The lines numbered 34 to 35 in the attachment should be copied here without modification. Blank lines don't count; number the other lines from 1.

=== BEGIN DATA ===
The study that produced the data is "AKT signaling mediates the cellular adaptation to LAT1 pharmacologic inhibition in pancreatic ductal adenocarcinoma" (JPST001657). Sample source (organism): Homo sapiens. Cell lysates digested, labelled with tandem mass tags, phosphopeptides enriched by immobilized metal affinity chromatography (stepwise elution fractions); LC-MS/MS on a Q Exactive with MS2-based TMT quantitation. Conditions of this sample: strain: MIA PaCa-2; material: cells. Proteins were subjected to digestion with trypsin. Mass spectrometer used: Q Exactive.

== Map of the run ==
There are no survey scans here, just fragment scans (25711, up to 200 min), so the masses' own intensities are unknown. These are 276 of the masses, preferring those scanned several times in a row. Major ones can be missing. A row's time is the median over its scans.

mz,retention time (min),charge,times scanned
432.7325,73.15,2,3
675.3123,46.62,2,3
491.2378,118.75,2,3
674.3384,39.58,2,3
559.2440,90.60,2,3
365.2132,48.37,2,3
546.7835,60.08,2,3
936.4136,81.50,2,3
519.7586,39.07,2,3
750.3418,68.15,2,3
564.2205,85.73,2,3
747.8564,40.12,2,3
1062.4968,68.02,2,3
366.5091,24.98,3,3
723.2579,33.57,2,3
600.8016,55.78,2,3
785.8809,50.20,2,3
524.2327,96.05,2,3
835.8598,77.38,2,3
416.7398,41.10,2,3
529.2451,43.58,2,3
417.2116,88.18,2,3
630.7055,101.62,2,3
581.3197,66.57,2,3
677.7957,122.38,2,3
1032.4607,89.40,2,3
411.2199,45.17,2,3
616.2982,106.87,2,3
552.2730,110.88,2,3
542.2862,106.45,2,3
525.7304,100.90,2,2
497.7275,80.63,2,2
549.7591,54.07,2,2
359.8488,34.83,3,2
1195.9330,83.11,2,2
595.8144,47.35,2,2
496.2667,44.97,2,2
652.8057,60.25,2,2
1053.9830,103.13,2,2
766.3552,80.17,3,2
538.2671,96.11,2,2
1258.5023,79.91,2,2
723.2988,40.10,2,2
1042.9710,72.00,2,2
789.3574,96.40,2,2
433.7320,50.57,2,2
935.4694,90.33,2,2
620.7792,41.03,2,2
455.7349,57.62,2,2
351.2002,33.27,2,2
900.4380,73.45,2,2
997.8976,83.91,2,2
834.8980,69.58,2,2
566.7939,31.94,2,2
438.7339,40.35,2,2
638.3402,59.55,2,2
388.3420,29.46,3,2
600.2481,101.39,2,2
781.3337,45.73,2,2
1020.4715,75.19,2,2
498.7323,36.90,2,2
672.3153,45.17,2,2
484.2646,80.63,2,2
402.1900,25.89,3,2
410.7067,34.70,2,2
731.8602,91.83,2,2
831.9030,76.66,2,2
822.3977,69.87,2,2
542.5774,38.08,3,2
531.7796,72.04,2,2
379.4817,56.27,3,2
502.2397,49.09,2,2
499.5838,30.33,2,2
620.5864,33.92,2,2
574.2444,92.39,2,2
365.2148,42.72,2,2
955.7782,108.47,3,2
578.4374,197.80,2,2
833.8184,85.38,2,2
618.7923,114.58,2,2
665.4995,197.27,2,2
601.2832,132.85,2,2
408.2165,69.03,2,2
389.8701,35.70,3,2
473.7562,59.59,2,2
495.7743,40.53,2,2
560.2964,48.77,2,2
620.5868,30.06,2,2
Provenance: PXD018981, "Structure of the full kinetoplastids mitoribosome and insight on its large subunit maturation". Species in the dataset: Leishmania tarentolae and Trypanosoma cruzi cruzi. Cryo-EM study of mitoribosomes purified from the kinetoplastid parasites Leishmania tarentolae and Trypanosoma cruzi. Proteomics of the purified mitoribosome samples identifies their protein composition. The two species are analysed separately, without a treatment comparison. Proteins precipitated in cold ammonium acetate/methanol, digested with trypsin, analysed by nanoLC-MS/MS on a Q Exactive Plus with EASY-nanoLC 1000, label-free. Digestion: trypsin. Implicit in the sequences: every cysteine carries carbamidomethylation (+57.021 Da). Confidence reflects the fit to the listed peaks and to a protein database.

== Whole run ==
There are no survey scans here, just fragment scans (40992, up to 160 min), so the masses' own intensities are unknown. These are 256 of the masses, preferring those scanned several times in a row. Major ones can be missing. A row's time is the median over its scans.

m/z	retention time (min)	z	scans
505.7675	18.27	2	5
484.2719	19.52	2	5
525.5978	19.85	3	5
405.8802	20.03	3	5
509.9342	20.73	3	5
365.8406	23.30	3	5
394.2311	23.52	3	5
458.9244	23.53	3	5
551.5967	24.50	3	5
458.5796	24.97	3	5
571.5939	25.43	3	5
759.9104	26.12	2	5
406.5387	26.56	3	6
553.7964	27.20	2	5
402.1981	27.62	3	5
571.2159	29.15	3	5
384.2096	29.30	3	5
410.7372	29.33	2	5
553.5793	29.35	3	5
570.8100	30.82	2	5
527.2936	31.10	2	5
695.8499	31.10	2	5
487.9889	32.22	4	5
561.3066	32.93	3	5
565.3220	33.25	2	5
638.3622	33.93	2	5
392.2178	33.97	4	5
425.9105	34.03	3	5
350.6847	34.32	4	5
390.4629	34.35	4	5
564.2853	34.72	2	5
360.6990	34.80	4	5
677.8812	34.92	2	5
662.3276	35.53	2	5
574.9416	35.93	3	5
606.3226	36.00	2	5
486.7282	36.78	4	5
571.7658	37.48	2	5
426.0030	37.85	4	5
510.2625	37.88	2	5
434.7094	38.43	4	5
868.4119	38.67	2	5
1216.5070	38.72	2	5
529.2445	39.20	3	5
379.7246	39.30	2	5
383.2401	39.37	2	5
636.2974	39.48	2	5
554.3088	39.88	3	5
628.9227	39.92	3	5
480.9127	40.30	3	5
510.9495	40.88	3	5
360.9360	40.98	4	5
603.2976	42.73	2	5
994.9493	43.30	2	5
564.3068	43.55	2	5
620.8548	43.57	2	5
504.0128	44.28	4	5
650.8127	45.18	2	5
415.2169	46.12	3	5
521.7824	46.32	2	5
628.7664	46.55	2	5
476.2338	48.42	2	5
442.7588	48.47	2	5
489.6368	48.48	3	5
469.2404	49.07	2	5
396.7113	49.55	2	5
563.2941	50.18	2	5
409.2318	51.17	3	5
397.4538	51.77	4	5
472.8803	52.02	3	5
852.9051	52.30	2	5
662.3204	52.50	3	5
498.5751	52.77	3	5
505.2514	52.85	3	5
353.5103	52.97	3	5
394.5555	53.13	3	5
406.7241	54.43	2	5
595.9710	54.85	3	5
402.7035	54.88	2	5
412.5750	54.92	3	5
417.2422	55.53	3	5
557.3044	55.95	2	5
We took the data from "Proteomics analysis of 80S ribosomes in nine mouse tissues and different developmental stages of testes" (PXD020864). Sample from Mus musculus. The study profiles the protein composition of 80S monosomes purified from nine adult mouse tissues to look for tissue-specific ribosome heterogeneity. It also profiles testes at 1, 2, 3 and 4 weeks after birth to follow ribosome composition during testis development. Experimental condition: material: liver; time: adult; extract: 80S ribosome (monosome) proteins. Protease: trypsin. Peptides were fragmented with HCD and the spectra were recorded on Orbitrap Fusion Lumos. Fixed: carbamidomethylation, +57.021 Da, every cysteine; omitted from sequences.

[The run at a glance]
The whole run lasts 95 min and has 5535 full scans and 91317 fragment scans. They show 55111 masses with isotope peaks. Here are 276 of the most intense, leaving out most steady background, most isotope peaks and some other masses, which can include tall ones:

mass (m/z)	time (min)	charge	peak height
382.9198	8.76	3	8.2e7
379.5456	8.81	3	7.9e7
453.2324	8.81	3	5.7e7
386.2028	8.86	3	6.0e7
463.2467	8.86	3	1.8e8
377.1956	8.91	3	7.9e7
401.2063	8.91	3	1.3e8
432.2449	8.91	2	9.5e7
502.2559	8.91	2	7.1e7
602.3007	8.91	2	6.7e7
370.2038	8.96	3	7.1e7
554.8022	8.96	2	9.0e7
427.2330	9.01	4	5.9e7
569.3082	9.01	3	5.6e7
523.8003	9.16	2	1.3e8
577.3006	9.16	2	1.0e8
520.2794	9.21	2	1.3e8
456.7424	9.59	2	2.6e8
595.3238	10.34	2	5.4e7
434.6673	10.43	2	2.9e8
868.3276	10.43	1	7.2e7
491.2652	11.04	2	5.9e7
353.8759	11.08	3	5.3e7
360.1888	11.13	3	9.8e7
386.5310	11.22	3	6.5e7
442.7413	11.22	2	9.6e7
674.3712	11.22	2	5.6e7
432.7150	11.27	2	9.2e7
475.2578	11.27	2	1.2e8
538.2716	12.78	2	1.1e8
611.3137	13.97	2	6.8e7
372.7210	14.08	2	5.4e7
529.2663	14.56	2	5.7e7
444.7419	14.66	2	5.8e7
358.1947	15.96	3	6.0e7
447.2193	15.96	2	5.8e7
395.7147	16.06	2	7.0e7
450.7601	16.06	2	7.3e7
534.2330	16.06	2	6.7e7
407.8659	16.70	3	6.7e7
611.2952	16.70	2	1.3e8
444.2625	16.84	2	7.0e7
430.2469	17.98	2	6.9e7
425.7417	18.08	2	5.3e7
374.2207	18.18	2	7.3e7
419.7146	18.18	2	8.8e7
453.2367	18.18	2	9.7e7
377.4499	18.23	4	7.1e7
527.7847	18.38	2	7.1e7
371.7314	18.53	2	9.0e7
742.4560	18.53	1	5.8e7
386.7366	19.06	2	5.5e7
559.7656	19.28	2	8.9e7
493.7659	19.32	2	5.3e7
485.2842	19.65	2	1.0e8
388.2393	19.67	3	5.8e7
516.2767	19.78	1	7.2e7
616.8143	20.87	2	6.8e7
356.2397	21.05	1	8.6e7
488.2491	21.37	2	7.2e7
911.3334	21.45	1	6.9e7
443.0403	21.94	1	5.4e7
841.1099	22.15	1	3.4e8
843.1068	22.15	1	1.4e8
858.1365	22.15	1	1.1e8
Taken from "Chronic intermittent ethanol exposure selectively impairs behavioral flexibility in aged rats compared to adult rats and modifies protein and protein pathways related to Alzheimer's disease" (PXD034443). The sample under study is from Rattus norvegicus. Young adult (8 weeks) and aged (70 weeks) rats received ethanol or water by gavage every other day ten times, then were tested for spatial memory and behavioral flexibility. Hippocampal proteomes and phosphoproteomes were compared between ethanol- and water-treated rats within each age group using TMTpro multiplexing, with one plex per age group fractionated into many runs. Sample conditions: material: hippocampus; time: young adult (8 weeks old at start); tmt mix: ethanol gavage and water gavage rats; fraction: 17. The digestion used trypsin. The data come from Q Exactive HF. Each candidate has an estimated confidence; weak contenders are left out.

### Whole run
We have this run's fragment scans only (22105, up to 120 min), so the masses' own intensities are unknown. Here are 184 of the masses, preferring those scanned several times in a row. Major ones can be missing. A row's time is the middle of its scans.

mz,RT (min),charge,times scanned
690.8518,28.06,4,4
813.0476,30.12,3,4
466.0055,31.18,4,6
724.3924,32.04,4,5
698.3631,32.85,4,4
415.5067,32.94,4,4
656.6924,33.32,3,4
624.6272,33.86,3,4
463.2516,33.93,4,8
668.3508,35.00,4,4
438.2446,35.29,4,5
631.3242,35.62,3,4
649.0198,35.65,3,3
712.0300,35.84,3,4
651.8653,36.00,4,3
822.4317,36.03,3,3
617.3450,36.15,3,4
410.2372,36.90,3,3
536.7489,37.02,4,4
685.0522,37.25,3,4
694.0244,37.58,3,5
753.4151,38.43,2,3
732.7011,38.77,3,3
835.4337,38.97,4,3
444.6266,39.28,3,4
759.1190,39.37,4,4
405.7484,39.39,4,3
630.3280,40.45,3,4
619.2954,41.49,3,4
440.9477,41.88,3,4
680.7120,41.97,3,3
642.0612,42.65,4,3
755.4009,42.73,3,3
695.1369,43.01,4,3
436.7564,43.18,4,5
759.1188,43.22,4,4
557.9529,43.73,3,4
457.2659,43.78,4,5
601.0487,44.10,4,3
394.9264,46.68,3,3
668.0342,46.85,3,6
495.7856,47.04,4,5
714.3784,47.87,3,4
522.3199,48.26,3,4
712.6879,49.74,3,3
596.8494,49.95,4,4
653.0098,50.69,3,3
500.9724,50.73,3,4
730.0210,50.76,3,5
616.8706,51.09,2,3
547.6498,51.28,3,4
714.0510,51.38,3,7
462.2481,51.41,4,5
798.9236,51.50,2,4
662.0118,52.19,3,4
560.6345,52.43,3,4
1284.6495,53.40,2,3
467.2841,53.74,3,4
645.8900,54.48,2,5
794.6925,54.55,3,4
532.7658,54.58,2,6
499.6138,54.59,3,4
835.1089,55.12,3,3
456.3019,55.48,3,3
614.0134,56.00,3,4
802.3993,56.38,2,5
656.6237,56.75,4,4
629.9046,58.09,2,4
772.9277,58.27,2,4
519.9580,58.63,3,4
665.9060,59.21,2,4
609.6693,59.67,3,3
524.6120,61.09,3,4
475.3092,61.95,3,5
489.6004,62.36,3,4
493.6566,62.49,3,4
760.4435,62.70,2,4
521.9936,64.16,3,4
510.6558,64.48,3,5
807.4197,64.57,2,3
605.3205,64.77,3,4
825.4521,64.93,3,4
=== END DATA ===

542.2862,106.45,2,3
525.7304,100.90,2,2